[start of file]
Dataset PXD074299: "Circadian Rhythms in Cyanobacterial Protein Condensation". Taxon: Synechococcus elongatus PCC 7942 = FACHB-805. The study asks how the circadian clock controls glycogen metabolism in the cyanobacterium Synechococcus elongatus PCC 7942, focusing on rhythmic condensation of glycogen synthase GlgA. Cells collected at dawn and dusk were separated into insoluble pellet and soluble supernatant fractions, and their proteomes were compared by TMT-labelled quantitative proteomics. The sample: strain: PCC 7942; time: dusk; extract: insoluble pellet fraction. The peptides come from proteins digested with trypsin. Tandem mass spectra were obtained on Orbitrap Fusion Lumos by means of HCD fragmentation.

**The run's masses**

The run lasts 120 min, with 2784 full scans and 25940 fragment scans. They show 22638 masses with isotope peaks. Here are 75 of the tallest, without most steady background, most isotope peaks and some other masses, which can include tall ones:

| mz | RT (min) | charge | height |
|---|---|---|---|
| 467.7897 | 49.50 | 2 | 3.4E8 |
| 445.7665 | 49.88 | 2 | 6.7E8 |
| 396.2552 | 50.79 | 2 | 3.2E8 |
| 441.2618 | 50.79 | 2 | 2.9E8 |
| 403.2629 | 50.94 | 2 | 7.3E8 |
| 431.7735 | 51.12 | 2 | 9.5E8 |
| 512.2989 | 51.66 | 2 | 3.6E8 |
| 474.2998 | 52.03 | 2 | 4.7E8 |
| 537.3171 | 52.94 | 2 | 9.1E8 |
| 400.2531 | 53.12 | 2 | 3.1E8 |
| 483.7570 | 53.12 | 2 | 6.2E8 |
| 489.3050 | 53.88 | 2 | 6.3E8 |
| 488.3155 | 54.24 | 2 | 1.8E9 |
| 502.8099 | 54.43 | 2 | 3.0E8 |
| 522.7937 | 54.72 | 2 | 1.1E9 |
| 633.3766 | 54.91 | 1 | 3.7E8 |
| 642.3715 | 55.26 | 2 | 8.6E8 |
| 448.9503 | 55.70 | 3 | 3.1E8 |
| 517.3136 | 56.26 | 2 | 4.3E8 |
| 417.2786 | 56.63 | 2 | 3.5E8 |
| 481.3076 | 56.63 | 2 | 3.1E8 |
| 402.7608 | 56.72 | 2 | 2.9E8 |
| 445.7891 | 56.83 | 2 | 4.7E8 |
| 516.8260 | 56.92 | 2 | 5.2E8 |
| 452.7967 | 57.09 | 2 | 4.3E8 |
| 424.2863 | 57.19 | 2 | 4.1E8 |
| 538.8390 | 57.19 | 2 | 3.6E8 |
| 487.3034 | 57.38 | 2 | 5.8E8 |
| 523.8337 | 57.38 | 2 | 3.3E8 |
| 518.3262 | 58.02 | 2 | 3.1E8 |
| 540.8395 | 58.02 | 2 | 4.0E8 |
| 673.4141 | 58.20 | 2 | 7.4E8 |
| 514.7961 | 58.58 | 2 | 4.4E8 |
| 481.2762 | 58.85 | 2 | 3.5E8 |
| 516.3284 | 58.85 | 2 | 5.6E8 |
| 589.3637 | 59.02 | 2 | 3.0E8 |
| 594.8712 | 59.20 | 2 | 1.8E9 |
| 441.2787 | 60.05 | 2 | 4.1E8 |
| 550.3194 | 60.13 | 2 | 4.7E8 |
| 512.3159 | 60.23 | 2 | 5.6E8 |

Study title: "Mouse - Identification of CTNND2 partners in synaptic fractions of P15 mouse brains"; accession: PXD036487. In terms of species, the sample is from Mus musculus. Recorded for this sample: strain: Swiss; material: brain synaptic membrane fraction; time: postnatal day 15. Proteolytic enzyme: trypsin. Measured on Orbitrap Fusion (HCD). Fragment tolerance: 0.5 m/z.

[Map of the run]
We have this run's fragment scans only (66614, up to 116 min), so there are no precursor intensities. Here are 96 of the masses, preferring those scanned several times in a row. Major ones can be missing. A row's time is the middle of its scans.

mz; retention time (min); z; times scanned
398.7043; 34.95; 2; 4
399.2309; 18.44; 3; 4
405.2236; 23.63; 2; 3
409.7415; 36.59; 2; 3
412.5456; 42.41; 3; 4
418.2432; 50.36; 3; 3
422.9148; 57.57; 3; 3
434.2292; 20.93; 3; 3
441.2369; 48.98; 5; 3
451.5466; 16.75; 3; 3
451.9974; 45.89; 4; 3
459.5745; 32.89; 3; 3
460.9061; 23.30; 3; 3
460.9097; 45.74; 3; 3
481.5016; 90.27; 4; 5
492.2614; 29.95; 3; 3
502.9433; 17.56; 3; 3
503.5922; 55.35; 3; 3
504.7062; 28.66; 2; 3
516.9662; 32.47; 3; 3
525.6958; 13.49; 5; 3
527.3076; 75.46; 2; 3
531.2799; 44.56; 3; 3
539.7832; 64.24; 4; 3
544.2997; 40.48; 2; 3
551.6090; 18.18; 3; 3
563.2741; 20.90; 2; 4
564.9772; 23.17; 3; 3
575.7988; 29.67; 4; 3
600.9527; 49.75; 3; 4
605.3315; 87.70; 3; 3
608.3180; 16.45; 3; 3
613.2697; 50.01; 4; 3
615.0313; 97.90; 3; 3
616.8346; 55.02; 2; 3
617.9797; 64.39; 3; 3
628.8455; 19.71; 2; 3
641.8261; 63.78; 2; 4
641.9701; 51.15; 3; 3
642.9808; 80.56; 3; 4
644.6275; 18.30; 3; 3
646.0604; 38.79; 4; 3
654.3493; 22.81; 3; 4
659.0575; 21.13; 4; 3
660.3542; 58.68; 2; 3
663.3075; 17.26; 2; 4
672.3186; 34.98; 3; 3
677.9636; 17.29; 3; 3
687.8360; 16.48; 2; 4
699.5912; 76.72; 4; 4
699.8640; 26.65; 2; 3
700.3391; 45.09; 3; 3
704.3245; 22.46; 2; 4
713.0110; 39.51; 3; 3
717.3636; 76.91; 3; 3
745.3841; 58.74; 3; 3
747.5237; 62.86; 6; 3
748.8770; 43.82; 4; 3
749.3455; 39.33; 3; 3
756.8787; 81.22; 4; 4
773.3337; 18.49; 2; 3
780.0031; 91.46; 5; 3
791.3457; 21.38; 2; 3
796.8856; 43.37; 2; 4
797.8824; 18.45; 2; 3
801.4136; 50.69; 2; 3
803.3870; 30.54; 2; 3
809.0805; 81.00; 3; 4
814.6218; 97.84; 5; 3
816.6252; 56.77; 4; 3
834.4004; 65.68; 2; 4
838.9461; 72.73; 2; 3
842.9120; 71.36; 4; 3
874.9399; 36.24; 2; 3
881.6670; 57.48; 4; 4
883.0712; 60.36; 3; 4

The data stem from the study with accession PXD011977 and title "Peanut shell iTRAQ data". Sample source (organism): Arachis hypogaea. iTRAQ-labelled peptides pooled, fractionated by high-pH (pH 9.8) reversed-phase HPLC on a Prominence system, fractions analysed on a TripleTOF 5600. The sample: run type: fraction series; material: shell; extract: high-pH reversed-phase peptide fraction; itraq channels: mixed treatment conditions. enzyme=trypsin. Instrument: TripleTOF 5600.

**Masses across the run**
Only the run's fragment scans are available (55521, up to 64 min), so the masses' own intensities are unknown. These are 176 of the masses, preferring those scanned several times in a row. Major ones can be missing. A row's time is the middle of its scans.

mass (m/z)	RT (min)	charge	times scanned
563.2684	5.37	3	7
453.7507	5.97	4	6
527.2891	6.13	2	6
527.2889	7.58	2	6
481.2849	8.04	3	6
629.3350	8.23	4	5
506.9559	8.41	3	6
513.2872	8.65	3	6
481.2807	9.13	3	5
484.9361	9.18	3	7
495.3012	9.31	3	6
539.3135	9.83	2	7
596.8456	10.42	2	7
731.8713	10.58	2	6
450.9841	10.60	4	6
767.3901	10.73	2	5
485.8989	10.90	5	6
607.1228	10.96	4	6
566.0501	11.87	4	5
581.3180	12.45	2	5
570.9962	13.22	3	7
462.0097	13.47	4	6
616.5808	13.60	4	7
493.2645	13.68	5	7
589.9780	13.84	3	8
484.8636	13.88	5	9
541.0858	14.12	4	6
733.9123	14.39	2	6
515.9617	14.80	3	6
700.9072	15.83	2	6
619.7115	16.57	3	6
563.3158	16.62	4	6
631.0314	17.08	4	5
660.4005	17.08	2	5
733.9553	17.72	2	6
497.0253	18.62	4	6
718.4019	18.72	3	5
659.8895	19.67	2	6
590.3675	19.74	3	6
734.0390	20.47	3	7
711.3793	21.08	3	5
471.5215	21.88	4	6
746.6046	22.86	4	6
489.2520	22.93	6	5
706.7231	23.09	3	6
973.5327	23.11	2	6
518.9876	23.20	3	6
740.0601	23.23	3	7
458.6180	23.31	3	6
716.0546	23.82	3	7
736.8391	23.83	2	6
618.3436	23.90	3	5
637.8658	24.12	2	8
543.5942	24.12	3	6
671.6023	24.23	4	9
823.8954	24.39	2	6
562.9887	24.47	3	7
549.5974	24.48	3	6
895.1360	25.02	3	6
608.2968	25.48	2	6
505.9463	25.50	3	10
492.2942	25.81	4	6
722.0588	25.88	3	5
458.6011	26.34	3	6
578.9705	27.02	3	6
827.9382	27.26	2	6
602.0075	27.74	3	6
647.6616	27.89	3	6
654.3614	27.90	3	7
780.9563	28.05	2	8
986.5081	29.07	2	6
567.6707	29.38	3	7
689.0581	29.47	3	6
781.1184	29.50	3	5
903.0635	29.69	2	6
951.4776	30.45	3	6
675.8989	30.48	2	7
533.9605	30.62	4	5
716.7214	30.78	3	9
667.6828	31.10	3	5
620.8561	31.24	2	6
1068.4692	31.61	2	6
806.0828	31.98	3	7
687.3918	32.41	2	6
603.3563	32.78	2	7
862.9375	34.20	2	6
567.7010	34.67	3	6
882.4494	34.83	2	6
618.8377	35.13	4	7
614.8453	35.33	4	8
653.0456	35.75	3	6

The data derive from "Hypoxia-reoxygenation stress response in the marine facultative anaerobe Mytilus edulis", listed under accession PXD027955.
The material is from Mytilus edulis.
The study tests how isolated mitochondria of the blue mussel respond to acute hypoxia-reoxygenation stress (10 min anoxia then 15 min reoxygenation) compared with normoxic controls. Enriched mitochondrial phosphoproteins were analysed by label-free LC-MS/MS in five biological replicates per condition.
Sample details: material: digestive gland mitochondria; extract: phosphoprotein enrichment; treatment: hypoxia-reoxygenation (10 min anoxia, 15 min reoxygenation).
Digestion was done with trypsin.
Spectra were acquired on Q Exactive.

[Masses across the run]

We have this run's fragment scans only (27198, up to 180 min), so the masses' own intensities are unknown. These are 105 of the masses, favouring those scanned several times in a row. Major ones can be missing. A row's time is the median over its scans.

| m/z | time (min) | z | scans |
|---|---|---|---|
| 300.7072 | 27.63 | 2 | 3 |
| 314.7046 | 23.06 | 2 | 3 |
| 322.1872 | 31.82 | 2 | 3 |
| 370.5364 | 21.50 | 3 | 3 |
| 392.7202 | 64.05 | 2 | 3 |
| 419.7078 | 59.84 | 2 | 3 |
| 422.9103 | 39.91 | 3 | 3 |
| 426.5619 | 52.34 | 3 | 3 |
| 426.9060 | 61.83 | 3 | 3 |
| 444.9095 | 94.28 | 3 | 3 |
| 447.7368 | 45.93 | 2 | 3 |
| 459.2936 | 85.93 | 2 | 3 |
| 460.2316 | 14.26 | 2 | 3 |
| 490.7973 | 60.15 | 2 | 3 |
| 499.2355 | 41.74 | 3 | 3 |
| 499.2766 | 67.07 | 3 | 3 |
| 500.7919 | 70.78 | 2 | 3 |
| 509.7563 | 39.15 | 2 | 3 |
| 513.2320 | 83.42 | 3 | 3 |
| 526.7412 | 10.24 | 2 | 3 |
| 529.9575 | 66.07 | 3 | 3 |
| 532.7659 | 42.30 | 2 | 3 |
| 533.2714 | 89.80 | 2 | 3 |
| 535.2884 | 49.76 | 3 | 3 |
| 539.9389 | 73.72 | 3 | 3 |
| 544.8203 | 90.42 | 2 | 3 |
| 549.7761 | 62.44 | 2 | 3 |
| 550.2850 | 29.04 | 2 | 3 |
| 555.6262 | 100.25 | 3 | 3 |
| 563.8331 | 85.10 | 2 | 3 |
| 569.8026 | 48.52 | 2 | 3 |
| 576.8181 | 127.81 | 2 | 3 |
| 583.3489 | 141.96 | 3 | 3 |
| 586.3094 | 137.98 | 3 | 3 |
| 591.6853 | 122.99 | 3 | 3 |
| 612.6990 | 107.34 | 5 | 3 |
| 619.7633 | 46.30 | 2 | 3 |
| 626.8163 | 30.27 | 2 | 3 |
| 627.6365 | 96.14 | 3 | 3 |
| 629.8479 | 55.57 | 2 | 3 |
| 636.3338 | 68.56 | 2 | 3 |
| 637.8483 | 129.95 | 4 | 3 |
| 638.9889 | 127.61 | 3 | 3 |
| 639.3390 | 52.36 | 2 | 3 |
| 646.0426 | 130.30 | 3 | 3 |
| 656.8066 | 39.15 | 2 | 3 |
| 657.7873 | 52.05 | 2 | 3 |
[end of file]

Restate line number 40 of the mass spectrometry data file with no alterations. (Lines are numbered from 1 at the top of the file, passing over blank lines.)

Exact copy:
| 516.3284 | 58.85 | 2 | 5.6E8 |